While there probably will be such ‘progress’ in computer power that machines might someday be more ‘efficient’ than humans at reading weak, hand-sent Morse down in the noise, my question would be why?  I really have no use for automated CW contest stations working other automated contest stations so that we can sit in our cubicle at work late into the night and monitor our computer's 'progress' via automatic e-mail to our work address as it's very expensive software racks-up a big score in some contrived 'contest'. Thats great - right?  Only the numbers matter - rght?  That way, we'd never have to leave work, thus producing more tax revinue for bloated politicians - that's 'efficient' - right?    Noooooo -

Much of what we call 'progress' with machines doing for us, what we should actually be doing as human beings might not be 'progress' at all.

For example: the math shows that artificial insemination is more ‘efficient’ and controllable for producing offspring than standard biological reproduction methods, which is why it’s so wide spread among certain specialized livestock operations.  For me personally, efficient or not - I don’t want it to replace sex .    ;^)    or human Morse - though, if I were forced to choose one . . .   Roll Eyes

73 de Ray
W7ASA ..._ ._
« Last Edit: November 03, 2012, 10:46:25 AM by W7ASA » Logged

Posts: 126

« Reply #24 on: November 03, 2012, 05:05:14 PM »

I'll only be about 60 and I will be on the air using my sideswiper and still trying to make a contact whenever time permits.  Which will hopefully be a lot more than now.

Posts: 861

« Reply #25 on: November 03, 2012, 06:57:00 PM »

In 2037, if still alive I will be 75.  As of today, I have 171 LoTW confirmed entities, 155 of which are CW.  Those CW confirmations are all using a Brown Bros. straight key, and I suspect I will still be using it in 2037.  Perhaps by then I will have switched to the Brown Bros. paddle I have, but I kind of doubt it. 

CW is something that really resonates in some of us; and despite the no-code era it still is alive and well. After almost 30 years of being QRT, I remembered code like only a day had passed and can easily send my call and 599 at DXpedition speed...  At some point using technology to read and send squeezes out all the fun.  It is like losing your 'key' to the car and letting an auto pilot drive.

Seriously though, I still have hand tools and a manual can opener despite more 'advanced' technological alternatives.  I still have a bicycle although it is for fun and not my main mode of travel.  Probably bicycles and even horses will still be around in 2037. 

CW op.s hold all the keys; if you don't know CW you don't know dit.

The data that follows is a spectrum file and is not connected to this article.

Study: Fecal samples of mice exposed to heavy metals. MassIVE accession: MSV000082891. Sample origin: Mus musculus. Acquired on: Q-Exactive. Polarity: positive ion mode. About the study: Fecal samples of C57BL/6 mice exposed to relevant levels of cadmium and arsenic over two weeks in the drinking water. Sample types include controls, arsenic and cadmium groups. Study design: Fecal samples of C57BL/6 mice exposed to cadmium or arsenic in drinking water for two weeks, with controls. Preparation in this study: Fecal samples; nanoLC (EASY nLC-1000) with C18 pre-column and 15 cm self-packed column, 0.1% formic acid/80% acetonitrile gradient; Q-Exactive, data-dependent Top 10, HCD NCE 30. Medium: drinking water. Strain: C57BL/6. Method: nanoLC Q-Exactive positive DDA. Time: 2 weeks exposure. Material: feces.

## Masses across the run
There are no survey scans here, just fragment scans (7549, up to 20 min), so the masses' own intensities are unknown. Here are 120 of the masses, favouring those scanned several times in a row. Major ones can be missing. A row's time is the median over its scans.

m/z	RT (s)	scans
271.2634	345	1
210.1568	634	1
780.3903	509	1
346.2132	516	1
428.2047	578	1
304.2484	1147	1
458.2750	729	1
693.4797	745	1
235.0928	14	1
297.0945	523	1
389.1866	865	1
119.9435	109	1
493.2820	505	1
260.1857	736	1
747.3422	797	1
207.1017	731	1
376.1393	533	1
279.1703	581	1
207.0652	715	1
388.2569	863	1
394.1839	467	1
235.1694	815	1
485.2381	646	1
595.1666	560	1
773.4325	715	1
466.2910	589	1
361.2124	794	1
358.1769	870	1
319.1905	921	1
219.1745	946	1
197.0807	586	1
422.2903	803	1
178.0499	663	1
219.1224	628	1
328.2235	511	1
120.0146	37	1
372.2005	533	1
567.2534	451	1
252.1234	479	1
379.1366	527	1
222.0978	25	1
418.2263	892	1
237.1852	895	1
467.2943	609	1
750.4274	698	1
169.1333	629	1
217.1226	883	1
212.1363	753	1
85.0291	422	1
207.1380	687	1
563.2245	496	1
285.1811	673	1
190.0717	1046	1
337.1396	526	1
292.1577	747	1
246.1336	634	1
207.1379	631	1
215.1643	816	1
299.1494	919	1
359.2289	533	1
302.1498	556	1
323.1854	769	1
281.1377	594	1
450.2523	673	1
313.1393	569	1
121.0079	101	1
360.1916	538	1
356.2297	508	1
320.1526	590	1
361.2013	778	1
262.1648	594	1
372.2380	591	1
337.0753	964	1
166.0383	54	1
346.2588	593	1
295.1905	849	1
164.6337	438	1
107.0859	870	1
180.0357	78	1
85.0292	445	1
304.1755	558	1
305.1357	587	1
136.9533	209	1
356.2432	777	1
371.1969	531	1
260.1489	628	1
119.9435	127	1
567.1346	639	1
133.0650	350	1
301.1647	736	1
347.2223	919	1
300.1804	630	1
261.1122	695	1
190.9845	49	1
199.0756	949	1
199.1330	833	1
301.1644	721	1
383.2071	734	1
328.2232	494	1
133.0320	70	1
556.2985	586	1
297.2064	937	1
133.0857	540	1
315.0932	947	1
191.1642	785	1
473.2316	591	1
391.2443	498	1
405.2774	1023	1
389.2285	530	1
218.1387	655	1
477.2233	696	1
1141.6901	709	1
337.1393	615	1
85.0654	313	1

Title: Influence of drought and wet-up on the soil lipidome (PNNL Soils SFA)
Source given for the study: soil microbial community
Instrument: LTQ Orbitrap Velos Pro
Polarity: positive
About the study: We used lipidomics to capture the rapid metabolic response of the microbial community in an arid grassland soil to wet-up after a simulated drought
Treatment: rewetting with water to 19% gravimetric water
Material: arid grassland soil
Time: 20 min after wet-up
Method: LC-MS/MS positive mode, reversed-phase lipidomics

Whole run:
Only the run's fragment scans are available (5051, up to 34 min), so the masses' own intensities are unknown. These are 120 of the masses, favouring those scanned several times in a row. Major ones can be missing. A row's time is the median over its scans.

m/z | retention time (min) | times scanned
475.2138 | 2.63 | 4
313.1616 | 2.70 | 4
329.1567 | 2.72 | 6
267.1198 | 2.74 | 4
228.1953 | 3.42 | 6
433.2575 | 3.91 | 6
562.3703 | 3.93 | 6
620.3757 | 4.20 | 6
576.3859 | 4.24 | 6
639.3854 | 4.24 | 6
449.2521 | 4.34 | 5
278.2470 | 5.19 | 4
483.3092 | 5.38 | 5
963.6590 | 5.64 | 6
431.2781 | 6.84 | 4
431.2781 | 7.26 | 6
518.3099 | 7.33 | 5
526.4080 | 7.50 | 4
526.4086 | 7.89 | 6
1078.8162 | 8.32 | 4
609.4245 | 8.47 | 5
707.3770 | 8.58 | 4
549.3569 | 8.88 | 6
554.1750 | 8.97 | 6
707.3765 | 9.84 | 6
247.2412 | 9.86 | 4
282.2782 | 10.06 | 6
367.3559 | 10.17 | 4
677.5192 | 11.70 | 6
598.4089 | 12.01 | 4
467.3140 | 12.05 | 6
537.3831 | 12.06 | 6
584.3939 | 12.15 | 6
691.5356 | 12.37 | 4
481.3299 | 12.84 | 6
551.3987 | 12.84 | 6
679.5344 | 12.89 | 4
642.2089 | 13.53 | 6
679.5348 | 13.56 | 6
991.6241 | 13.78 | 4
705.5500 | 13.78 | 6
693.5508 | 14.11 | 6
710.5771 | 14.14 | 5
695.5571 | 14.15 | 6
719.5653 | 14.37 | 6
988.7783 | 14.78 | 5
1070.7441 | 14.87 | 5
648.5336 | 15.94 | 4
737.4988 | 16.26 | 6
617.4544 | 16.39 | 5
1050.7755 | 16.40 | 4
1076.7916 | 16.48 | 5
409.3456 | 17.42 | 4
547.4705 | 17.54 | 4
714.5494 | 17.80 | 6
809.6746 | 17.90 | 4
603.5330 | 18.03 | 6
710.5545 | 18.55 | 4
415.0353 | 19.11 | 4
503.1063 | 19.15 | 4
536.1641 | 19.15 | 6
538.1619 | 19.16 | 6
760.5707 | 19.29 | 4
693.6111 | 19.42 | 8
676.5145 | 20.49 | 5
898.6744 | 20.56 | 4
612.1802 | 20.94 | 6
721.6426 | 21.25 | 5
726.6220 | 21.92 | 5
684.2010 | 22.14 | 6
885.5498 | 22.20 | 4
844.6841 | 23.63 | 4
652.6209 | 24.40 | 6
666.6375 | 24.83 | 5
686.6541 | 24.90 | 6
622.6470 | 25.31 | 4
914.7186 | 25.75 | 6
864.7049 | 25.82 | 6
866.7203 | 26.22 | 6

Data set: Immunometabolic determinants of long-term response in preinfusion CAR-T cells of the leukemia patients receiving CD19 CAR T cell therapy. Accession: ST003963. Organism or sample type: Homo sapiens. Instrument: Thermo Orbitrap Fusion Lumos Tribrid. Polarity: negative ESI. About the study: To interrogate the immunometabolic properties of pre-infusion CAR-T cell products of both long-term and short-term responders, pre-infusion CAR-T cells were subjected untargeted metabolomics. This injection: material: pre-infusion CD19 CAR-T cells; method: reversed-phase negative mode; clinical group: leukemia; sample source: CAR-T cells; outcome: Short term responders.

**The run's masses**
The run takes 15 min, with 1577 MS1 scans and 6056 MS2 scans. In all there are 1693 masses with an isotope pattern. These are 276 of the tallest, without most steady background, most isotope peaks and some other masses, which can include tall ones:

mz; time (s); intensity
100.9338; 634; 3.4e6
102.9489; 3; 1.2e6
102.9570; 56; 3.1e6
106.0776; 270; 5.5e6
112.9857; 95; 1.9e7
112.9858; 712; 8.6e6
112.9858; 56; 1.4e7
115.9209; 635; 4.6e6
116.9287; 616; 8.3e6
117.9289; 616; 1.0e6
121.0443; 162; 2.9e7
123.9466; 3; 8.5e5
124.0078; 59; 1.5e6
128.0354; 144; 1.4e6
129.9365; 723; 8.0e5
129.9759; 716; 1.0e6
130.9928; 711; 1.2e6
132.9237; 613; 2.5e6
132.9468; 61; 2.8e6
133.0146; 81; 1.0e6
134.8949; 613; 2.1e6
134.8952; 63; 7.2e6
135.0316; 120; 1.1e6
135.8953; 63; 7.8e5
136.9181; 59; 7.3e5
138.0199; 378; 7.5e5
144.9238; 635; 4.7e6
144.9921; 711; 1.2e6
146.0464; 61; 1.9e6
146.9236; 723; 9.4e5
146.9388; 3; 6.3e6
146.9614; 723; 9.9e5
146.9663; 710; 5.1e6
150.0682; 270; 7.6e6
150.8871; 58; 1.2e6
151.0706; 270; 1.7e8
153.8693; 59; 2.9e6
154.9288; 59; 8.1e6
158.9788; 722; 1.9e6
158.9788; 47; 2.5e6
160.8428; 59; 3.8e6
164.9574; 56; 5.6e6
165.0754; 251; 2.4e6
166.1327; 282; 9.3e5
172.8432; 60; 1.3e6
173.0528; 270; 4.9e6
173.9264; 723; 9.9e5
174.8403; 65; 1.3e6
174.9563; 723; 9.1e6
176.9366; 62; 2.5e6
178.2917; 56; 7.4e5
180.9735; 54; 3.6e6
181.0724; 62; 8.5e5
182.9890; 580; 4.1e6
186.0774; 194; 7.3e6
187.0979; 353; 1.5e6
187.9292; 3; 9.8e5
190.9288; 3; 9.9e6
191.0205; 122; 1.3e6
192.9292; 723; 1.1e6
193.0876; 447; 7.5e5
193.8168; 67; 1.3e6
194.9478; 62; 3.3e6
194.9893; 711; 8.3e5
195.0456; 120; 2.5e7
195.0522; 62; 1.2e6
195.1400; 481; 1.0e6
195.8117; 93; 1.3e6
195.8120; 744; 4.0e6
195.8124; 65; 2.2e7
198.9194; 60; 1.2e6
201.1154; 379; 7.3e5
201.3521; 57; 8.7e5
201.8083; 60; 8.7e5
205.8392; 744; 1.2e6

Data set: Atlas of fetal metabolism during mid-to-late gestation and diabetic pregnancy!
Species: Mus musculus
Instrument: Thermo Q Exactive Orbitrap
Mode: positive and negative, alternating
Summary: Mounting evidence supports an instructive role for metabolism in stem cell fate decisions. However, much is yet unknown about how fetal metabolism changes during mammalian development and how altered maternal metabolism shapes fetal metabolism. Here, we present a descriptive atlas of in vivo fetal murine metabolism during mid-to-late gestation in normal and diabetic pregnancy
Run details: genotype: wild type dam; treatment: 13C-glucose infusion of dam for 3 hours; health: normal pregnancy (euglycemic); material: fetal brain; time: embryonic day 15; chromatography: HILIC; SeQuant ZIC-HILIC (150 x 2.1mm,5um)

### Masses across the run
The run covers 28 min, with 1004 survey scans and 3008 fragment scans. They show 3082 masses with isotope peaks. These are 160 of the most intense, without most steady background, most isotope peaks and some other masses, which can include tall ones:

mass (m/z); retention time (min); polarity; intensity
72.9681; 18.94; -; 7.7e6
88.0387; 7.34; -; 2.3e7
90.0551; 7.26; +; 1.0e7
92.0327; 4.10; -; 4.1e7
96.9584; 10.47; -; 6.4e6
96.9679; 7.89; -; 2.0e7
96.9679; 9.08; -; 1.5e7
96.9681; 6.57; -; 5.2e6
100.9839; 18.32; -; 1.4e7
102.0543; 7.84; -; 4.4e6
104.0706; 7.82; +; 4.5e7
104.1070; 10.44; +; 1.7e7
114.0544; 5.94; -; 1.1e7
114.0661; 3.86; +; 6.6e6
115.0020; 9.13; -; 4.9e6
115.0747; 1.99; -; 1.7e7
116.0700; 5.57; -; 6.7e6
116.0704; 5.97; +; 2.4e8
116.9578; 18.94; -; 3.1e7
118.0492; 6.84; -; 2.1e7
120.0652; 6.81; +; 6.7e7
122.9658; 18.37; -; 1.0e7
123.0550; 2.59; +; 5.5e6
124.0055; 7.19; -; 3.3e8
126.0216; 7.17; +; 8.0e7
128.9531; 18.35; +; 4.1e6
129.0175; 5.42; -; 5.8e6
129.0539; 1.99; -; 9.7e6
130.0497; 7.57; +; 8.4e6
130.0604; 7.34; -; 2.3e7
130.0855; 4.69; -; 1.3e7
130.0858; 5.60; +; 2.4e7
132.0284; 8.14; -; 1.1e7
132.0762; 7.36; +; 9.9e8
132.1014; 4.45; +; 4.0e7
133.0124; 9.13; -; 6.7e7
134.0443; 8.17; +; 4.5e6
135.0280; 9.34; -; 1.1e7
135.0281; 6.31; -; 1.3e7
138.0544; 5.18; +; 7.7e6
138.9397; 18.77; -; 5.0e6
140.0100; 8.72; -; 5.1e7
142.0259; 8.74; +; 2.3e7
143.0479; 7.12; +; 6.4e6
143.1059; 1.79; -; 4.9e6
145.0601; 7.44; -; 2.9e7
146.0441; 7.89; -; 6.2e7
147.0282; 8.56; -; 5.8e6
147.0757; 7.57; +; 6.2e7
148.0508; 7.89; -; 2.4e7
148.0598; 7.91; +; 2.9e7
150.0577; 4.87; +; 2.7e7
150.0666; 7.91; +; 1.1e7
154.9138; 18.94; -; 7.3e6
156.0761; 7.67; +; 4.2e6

Posts: 861

« Reply #26 on: November 03, 2012, 07:05:40 PM »

Dear CW friends!

CW activity will die near 2037. That opinion came from our two "big" local radioamateurs.

How big are we talking?  125 kilos?  Lips sealed 150?  Shocked


Posts: 854

« Reply #27 on: November 04, 2012, 12:00:19 AM »

"BIG" may be an acronym - I leave it to your own creativity to think of what it may represent  Smiley

73 - Rob

Posts: 33

« Reply #28 on: November 04, 2012, 01:33:05 AM »

So in 2037 when I am 80 years old and I find myself half-naked stranded on a South Seas Island with only a flashlight..... what should I use the flashlight for?
Making shadows on the sand of animals with my hands and fingers?

I doubt if I will have my computer or tablet with me or a cell phone for that matter.
If a ship passes nearby, even though they have no clue at first what the light flashes mean, they can "Google" it with their computer.

There will always be a need for NO TECH, human brain decoding, whether it is for Morse Code or speech, no matter how it is generated.

Unless of course if in 25 years, the average educated person gets even worse in that they can't make change for a dollar unless they are behind a cash register or use a calculator, can't spell a five letter word without a computer or other device,
and have no knowledge of history more than 50% of their age.

"Knowledge is Power, lack of knowledge is Control".
« Last Edit: November 04, 2012, 01:45:54 AM by KA1BIN » Logged

Posts: 271

« Reply #29 on: November 04, 2012, 09:35:02 AM »

So in 2037 when I am 80 years old and I find myself half-naked stranded on a South Seas Island with only a flashlight..... what should I use the flashlight for?

Unless of course if in 25 years...

...sea level rise puts that island awash.